Once in Golconda: A True Drama of Wall Street 1920-1938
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Once in Golconda "In this book, John Brooks-who was one of the most elegant of all business writers-perfectly catches the flavor of one of history's best-known financial dramas: the 1929 crash and its aftershocks. It's packed with parallels and parables for the modern reader." -From the Foreword by Richard Lambert Editor-in-Chief, The Financial Times Once in Golconda is a dramatic chronicle of the breathtaking rise, devastating fall, and painstaking rebirth of Wall Street in the years between the wars. Focusing on the lives and fortunes of some of the era's most memorable traders, bankers, boosters, and frauds, John Brooks brings to vivid life all the ruthlessness, greed, and reckless euphoria of the '20s bull market, the desperation of the days leading up to the crash of '29, and the bitterness of the years that followed. Praise for Once in Golconda "A fast-moving, sophisticated account.embracing the stock-market boom of the twenties, the crash of 1929, the Depression, and the coming of the New Deal. Its leitmotif is the truly tragic personal history of Richard Whitney, the aristocrat Morgan broker and head of the Stock Exchange, who ended up in Sing Sing." -Edmund Wilson, writing in the New Yorker "As Mr. Brooks tells this tale of dishonor, desperation, and the fall of the mighty, it takes on overtones of Greek tragedy, a king brought down by pride. Whitney's sordid history has been told before..But in Mr. Brooks's hands, the drama becomes freshly shocking." -Wall Street Journal "It's all there in Once in Golconda-the avarice of an era that favored the rich; and the later anguish of myriads of speculators doomed by a bloated market, easy credit, and their own cupidity and stupidity." -Saturday Review
Ketledge: “Greetings. Get out of Wall Street as soon as the gong strikes at 3 o’clock Wednesday the fifteenth. Good luck. Ed. ” On the thirteenth he sent similar postcards to several other people who worked in the Wall Street area, including Léonce Arnaud, chief of the French High Commission, at 65 Broadway, where Fischer had been working until about a month earlier, and Sheppard Homans, a prominent insurance man, former partner of the soon-to-be-startled Mr. Prosser of the Bankers Trust and old friend of Fischer’s.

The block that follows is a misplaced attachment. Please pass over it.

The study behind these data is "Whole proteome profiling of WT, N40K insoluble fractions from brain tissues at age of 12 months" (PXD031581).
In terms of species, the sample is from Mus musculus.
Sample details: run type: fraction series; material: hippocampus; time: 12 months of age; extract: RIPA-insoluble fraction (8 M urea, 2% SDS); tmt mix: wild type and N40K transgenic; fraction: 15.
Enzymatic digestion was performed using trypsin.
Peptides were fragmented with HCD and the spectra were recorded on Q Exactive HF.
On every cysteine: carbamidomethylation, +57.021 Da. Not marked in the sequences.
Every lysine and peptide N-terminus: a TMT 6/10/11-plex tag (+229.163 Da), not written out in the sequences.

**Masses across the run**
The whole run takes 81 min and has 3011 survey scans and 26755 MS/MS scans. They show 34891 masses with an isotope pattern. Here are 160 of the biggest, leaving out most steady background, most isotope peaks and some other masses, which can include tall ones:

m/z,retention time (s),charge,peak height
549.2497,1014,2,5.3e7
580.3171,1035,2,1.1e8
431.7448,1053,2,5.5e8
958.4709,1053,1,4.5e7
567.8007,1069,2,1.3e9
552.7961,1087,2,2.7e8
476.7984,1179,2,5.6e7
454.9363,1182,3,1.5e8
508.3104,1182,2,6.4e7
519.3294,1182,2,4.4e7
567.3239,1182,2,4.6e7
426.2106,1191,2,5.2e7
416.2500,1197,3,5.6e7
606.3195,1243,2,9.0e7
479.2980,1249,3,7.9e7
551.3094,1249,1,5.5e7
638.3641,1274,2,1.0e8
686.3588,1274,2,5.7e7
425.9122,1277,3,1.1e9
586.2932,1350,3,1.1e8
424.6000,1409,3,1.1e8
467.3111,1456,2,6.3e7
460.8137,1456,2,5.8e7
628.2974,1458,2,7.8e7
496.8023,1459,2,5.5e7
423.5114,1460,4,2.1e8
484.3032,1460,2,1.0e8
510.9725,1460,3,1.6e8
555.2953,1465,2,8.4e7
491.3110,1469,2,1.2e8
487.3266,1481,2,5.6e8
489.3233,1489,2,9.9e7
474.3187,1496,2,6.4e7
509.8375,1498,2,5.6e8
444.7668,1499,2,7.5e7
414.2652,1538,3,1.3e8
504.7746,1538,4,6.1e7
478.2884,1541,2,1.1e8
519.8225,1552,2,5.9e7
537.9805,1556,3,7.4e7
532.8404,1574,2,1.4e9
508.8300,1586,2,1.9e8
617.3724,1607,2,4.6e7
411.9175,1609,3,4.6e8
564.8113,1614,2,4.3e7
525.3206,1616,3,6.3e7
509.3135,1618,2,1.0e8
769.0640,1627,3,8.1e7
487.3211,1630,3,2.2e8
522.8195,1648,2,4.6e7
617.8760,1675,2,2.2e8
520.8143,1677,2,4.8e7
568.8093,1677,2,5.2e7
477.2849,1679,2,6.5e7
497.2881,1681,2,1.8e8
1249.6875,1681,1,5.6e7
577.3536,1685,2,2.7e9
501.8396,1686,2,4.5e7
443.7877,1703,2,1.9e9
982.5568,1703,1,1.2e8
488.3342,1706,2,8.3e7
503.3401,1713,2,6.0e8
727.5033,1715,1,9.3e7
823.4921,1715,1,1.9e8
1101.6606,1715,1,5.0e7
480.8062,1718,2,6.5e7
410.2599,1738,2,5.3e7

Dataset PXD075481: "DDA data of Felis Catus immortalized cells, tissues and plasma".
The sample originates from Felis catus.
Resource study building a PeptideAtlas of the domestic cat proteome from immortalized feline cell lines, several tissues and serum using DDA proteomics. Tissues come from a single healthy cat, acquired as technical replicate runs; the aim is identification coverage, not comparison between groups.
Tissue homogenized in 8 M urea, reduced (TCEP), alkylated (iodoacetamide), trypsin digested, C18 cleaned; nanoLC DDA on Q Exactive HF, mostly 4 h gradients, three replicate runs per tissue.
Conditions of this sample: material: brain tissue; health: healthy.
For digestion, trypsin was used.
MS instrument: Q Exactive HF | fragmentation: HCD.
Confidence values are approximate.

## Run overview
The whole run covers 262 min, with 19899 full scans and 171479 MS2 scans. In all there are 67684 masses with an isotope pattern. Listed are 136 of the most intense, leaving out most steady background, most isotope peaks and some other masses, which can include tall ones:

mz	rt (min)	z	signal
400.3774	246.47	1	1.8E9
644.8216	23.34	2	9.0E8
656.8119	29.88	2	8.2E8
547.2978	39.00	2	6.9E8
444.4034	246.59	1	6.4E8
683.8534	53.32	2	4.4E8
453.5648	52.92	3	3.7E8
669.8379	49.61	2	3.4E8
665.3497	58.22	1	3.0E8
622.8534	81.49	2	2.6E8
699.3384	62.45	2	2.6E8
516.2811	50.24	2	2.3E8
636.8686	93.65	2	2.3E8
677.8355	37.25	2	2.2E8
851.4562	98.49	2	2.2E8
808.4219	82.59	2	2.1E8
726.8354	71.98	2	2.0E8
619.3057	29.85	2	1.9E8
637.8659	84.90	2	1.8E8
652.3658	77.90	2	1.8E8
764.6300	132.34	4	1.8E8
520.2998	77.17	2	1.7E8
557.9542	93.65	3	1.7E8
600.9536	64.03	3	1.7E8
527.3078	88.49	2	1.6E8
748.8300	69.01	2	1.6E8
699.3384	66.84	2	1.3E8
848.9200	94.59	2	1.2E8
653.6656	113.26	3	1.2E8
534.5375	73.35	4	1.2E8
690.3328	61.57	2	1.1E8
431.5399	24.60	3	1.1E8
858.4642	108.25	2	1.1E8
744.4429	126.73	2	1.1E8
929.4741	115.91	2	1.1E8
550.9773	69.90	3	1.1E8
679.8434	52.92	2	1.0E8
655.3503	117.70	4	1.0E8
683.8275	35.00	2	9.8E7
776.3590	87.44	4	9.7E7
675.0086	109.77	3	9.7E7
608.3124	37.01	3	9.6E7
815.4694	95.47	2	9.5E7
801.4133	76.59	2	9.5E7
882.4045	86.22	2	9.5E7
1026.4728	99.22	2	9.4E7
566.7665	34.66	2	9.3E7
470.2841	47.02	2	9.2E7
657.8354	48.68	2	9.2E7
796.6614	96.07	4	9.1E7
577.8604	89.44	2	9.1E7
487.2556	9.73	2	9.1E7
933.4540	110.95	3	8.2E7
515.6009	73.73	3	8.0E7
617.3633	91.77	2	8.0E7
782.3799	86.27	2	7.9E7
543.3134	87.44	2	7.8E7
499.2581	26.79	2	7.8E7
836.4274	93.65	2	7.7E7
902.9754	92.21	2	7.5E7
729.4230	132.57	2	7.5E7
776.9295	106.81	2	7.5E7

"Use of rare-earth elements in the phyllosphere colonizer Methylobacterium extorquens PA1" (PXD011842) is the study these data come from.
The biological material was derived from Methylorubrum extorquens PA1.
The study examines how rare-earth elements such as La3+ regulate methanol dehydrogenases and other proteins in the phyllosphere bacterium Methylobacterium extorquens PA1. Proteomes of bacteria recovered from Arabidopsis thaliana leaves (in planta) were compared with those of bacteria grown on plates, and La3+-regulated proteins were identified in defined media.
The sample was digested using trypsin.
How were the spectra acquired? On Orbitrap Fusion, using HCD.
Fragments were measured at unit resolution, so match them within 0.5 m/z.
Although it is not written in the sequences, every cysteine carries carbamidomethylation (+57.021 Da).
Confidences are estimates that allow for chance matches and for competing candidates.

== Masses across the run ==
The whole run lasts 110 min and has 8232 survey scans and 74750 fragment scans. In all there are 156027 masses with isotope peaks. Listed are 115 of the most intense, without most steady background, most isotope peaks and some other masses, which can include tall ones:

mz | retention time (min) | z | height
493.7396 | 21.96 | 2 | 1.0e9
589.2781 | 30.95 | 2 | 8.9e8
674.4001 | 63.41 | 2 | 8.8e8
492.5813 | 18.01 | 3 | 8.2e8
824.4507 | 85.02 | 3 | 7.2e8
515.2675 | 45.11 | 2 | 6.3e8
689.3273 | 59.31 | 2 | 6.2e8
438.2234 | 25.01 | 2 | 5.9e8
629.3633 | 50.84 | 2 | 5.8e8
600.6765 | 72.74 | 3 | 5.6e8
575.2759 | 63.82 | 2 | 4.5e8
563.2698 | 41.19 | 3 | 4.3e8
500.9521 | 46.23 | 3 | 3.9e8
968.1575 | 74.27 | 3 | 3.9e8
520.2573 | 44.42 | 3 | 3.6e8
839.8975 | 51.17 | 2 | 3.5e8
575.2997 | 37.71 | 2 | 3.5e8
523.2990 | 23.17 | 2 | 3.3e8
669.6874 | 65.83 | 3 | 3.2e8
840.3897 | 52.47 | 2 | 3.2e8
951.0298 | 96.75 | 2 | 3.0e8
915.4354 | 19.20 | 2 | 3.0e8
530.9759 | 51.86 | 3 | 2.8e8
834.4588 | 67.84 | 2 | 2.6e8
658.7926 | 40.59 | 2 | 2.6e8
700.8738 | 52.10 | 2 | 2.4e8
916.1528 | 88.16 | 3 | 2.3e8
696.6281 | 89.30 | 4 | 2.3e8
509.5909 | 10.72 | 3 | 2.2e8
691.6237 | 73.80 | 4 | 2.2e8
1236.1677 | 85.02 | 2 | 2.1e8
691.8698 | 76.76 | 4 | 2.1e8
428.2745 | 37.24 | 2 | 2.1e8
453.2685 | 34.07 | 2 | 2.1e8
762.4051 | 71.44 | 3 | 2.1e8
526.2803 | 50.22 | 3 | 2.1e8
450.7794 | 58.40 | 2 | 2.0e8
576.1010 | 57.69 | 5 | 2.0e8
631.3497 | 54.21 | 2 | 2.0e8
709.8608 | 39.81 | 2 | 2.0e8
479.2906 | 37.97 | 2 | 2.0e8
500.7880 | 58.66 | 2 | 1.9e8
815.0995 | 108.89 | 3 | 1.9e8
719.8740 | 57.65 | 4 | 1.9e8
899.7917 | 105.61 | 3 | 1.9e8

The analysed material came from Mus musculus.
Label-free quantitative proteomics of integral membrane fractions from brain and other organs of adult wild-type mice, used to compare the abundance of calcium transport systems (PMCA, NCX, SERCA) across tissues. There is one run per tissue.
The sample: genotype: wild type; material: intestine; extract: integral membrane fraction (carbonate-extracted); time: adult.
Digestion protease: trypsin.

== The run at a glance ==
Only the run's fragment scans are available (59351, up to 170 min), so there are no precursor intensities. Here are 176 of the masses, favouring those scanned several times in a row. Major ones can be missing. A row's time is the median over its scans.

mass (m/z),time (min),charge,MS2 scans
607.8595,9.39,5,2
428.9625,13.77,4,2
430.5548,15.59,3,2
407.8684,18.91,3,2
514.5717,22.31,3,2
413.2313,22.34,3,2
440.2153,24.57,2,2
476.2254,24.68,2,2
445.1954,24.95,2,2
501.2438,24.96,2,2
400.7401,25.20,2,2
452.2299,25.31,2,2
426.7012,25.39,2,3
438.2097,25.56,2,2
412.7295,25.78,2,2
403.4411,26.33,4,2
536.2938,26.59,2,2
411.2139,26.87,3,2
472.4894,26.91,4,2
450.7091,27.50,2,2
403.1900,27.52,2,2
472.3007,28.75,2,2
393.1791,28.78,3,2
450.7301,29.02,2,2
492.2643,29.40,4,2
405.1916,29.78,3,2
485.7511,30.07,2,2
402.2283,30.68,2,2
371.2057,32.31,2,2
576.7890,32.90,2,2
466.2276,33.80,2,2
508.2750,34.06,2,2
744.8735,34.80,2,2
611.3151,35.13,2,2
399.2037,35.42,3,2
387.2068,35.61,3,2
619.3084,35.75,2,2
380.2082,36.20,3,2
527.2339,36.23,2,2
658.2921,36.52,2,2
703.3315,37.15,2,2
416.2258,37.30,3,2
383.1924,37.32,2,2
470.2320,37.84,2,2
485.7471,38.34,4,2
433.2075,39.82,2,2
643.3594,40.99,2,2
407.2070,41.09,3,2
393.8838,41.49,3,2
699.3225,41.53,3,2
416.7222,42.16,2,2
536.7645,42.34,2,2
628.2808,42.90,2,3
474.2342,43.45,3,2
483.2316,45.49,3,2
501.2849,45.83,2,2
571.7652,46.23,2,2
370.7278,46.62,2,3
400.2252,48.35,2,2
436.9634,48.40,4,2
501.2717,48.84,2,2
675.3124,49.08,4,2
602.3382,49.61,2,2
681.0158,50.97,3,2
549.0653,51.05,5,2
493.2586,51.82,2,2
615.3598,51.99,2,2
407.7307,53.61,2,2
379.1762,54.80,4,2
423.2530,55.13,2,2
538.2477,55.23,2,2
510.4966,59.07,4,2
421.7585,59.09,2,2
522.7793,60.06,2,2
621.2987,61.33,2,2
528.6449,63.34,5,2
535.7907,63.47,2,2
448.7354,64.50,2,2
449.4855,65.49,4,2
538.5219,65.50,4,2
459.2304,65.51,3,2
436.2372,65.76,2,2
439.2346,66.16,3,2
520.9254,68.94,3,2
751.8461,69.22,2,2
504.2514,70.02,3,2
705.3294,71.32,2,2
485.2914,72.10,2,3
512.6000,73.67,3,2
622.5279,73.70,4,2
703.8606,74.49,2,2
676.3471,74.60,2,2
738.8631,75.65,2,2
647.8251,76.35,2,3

It was beaten again. So bankers were free to resume shaking the plum tree without even feeling guilty about it. Government “interference” was humiliated and discredited; now anything went. In such circumstances one might have expected bankers, at least the most important, prestige-laden, and supposedly conservative among them, to lie low, to accept quietly the profits that flowed to them so effortlessly, to take the occasion of the happy market (a God-given market, one of them seriously called it later) to pursue sporting, cultural, or scholarly interests.
And they are being invented. ” No one of any political persuasion seemed to be doing himself any particular credit in reacting to the explosion, and that included the police, local and federal, whose accomplishments in the first few days after it consisted principally of the production of numerous suspects, most of them with foreign names and airtight alibis. The police questioned Carlo Tresca–the well-known Socialist leader, later to be tragically assassinated–but got nowhere. They also questioned one Alexander J.
AXTEN, Secretary So much, then, for Miss Roberts’ complaint and the New York Supreme Court. But how curious, in the light of later events, that she had spoken of a yacht race! VIII That winter the doomed Hoover Administration moved swiftly toward its Götterdämmerung. After his election defeat Hoover repeatedly appealed to the President-elect for cooperation in the national interest in time of crisis, but Roosevelt rebuffed these overtures on the ground that what Hoover was asking for was abandonment of most of the New Deal’s planned programs.
Ryan père, whose impoverished Scotch-Irish parents in upcountry Virginia had given him the prophetic name of Thomas Fortune, started life as a dry-goods clerk in Baltimore, moved to New York to become a brokerage clerk, and in the mid-1880s fell in with William C. Whitney, the transit entrepreneur and founder of a famous dynasty whose protégé and then partner Ryan became, and who described Ryan later as “the most adroit, suave, and noiseless man that American finance has ever known. ” Starting with horsecars, Thomas Fortune Ryan and Whitney began taking over and consolidating New York City’s public transportation, and by the time of Whitney’s death in 1904 they had, with the help of such tactics as stock-watering and franchise-buying that a grand jury in 1908 found “dishonest and probably criminal” but still not actionable, not only absorbed the Interborough Rapid Transit Company and gained control of the entire city system but had amassed what the historian Matthew Josephson later called “two of the quickest and largest fortunes of the whole era of frenzied finance.